No 'Escape' . . .

Author Brad Meltzer opens his latest novel at Dover Air Force Base in Delaware.

Photo by Michelle Watson, Catchlight Group

Author Brad Meltzer launches a new series character with his latest novel

By Kurt Anthony Krug
Legal News

New York Times best-selling novelist Brad Meltzer meticulously plans and plots his mystery-thriller novels.

“And then the characters come to life and tell me that they’re tearing apart my plans and doing their own thing,” said Meltzer, 47, of Florida.

This happened with his two new lead characters, Nola Brown and Jim “Zig” Zigarowski, in his latest novel “The Escape Artist” (Grand Central Publishing $28), which debuted March 6.

“And for me, it’s the very best part of writing,” said Meltzer, an alumnus of the University of Michigan and Columbia Law School.

The book opens at Dover Air Force Base in Delaware, where Zig, a mortician, must prepare the body of soldier Nola Brown, a young woman he knew as a child who once saved his daughter’s life. However, Zig realizes this dead woman is not Nola.

Launching his own investigation, Zig learns Nola is the U.S. Army’s artist-in-residence and a highly trained special operative. Her job is to rush into battle, making art from war’s aftermath and sharing her unique observations about today’s wars that otherwise would be overlooked.

“When we were filming the very first episode of our TV show, ‘Lost History,’ we were in the HQ of one of the most obscure jobs in the Army: the artist-in-residence. Since World War I, the Army has assigned one person – an actual artist – who they send out in the field to paint what couldn’t otherwise be seen,” explained Meltzer.

One of the greatest traditions in our military, these war artists as they’re called go, see, paint, and catalogue the battle-scene, the victories, and the mistakes, whether it’s the dead on D-Day, the injured at Mogadishu, or the sandbag pilers during Hurricane Katrina. In fact, when 9/11 occurred, the artist-in-residence was the only artist let inside the security perimeter.

“From there, Nola came to life in my head,” said Meltzer. “Imagine an artist/soldier whose real skill was finding the weakness in anything. ‘The Escape Artist’ started right there.”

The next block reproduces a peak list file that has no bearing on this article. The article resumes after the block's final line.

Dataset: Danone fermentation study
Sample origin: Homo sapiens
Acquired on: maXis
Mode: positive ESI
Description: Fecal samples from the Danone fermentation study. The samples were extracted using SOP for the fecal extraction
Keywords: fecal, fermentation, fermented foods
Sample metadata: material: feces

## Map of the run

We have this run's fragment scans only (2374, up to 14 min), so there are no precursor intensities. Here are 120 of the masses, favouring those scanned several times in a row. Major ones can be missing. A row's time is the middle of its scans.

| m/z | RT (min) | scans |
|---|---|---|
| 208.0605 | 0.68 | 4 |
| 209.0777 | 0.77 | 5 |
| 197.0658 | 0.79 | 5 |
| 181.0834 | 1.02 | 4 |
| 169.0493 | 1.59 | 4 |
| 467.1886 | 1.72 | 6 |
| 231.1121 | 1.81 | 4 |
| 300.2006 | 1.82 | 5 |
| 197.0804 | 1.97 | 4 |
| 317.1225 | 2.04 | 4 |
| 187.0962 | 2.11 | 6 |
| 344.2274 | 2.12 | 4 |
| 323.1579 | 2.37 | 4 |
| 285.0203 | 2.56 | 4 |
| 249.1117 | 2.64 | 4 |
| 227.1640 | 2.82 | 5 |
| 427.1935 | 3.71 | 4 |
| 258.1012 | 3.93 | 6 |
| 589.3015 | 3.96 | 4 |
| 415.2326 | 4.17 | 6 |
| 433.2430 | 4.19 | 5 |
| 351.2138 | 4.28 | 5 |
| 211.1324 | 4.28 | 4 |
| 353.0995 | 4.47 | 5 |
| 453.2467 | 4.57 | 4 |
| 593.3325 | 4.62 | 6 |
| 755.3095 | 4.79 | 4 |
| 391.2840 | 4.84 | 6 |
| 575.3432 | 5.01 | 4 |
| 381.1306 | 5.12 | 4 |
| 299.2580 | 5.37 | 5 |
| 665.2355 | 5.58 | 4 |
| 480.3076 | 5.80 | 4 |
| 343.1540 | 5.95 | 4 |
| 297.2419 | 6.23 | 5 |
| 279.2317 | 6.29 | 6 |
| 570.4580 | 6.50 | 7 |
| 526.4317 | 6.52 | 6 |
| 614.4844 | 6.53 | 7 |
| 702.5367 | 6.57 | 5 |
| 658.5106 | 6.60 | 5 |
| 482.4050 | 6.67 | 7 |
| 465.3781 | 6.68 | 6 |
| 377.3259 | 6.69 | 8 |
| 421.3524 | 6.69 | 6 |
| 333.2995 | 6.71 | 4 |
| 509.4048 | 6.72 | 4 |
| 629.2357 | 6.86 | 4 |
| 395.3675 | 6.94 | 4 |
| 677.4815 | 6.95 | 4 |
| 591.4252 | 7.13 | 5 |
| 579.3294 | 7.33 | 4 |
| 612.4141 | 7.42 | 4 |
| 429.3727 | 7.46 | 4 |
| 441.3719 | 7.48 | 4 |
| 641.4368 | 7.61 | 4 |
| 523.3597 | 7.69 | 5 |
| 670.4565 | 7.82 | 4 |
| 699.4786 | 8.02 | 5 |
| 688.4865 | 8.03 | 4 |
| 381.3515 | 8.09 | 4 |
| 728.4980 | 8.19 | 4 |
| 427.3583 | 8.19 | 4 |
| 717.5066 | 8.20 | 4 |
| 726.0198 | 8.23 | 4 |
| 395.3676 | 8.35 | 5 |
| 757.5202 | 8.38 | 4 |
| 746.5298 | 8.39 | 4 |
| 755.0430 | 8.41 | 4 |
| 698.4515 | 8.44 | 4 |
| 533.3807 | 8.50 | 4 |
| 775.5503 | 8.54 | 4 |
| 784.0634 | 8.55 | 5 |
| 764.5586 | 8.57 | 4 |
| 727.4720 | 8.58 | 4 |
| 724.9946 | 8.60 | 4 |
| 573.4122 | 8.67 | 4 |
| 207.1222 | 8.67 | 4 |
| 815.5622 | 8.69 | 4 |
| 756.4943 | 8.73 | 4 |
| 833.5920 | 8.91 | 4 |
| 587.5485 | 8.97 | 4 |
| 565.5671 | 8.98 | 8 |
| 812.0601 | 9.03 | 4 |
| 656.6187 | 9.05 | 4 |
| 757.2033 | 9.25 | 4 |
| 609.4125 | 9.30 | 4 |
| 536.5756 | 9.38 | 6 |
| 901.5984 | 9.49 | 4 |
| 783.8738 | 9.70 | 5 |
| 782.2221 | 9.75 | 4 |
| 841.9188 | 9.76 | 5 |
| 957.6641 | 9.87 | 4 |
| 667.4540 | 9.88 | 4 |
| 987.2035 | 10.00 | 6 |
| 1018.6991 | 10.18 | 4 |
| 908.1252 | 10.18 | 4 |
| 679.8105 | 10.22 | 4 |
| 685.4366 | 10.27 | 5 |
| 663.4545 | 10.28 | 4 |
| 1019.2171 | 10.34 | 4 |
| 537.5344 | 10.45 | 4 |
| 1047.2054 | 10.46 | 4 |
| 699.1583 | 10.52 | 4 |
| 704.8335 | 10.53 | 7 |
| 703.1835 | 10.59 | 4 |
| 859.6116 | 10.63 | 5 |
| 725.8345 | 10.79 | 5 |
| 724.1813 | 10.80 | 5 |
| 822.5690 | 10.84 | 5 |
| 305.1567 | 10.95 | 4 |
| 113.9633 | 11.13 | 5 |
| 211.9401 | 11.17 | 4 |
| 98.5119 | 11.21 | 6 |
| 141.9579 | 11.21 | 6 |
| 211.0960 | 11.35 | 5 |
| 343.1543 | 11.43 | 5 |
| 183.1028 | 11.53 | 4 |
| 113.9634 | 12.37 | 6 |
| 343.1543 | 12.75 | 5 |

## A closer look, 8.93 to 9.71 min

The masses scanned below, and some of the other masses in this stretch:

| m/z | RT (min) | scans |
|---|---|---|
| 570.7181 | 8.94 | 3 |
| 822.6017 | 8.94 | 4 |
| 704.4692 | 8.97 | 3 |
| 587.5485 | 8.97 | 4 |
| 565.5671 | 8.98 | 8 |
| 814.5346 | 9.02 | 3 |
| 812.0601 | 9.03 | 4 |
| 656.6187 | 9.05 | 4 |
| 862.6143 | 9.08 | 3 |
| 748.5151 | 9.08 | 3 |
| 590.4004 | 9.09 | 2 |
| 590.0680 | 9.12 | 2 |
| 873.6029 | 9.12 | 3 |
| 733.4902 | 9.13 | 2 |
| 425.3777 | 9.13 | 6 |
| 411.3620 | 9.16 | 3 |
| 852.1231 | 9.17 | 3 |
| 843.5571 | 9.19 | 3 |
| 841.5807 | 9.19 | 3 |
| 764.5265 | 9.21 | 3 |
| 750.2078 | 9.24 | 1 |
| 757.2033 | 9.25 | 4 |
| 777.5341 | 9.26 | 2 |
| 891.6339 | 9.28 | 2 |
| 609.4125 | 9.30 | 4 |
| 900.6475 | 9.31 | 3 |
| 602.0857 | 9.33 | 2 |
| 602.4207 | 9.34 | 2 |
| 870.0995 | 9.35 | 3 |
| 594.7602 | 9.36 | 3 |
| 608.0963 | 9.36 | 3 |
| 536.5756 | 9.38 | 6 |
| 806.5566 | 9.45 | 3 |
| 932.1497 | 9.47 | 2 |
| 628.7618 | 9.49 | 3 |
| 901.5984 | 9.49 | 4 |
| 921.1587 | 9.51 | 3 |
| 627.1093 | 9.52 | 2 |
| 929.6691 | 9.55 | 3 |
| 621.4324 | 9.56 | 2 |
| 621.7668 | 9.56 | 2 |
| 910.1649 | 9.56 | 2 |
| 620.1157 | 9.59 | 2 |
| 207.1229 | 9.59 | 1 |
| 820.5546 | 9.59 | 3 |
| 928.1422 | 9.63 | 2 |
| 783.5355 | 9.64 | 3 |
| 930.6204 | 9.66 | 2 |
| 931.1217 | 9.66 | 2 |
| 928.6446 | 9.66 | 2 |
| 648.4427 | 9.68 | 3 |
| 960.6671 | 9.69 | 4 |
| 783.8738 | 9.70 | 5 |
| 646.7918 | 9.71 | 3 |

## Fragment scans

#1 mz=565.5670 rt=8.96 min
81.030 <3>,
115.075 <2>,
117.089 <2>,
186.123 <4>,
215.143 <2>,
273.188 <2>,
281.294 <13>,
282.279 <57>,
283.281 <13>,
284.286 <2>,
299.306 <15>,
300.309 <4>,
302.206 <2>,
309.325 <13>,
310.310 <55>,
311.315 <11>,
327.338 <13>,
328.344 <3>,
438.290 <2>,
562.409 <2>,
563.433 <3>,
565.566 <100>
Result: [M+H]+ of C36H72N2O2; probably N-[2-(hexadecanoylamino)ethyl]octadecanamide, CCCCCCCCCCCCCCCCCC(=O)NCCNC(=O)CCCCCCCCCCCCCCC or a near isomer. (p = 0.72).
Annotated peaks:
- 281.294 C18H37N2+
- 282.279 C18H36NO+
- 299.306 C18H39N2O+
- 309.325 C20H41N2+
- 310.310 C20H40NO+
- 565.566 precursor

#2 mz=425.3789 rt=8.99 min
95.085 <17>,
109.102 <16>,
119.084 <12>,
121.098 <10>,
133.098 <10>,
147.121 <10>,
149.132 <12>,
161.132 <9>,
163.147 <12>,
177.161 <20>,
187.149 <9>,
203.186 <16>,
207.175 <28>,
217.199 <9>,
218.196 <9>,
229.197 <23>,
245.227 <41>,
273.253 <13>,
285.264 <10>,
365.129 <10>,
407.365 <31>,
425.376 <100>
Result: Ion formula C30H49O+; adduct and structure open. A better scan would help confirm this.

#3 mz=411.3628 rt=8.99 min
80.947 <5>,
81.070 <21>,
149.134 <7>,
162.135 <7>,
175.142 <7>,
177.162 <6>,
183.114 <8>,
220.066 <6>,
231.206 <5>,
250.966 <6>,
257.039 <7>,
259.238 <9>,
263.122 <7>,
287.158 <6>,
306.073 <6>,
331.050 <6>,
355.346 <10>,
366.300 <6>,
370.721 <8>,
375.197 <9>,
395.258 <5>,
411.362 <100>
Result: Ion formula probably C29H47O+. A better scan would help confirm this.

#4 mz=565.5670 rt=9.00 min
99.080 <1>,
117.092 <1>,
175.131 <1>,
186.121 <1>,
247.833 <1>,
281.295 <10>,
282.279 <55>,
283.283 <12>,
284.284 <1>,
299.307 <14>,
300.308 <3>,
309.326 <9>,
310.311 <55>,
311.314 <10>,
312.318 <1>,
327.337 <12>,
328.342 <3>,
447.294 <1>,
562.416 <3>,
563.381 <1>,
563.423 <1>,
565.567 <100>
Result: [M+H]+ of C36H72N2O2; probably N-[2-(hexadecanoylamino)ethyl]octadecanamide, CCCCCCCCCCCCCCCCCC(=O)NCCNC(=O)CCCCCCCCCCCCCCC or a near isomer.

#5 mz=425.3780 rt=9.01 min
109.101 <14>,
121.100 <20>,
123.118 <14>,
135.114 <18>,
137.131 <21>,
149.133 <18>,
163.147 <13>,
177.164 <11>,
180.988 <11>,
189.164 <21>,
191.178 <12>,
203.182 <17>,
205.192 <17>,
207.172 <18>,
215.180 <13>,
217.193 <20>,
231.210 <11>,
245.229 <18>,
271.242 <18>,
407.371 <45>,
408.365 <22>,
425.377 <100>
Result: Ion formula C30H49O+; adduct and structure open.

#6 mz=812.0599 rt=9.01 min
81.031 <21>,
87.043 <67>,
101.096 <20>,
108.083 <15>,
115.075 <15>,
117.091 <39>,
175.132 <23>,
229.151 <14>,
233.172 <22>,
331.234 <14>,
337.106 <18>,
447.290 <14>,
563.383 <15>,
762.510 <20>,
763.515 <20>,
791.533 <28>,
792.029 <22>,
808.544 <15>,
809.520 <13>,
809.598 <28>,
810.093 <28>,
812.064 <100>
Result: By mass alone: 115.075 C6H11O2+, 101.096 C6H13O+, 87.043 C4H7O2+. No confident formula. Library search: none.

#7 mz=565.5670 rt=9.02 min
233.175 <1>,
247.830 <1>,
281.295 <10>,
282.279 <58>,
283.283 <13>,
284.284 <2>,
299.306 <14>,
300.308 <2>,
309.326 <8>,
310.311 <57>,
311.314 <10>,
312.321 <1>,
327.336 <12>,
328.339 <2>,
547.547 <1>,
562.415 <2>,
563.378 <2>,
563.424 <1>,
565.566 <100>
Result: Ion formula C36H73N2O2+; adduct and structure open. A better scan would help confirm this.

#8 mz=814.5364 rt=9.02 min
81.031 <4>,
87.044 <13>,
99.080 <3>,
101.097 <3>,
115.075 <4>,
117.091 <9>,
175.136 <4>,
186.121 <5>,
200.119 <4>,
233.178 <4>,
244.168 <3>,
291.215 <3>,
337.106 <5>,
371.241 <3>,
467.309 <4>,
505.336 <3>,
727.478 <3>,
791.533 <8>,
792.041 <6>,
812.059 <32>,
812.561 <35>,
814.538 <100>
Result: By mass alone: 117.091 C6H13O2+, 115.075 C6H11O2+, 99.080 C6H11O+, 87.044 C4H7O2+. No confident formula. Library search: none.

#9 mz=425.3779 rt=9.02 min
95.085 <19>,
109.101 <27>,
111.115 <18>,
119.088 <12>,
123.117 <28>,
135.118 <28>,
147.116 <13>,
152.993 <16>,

On her last mission, Nola sees something she wasn’t supposed to see, earning her enemies that go all the way up to the highest echelons of power in the U.S. government. They will do whatever it takes to keep her silent. Alongside Zig, Nola must uncover the Army’s most mysterious secret: A centuries-old conspiracy that traces back through history to the greatest escape artist of all time – Harry Houdini. Or die trying.

Meltzer had unprecedented access to Dover while researching this book.

“It’s a place I never thought the government would let me into,” confessed Meltzer. “For those who don’t know, Dover is home to the mortuary for the U.S. government’s most top-secret and high-profile cases. On 9/11, the victims of the Pentagon attack were brought there. So were the victims of the attack on the USS Cole, the astronauts from the space shuttle Columbia, and the remains of (more than) 50,000 soldiers and CIA operatives who fought in Vietnam, Afghanistan, Iraq, and every secret location in between. In Delaware of all places, at Dover Air Force Base, is America’s most important funeral home.”

He continued: “In the building, as you see in the book, they make sure our most honorable soldiers are shown the dignity and respect they deserve. In addition, the people there know details about hidden missions that almost no one in the world will ever hear about. Dover is a place full of mysteries, surprises, and more secrets than you can imagine. As someone who writes thrillers, it was the perfect setting for a mystery.”

According to Meltzer, Zig is named after a real person known as Zig, but he’s also an amalgam of all the morticians he met at Dover.

“These are men and women who rebuild hands – rather than giving a fake prosthesis – so that a mother can hold her son’s hand one final time,” said Meltzer. “Or who spend 14 straight hours wiring together a fallen soldier’s shattered jaw, then smoothing it over with clay and makeup, just so they could give his parents far more ease than they ever should’ve expected at their son’s funeral. A few of them, like my fictional Zig, will never put in for overtime.”

Meltzer stated that Nola and Zig – and the broken parts of their souls – reflect his own worst moments and fears.

“Fortunately, their lives are far more devastating than mine. But their paths out of loneliness and sorrow are exactly the same: It’s the story at the center of every life. We all need to love and be loved. It’s the only way Zig and Nola will ever pull off the hardest magic trick of all: Coming back to life after a tragedy,” he said.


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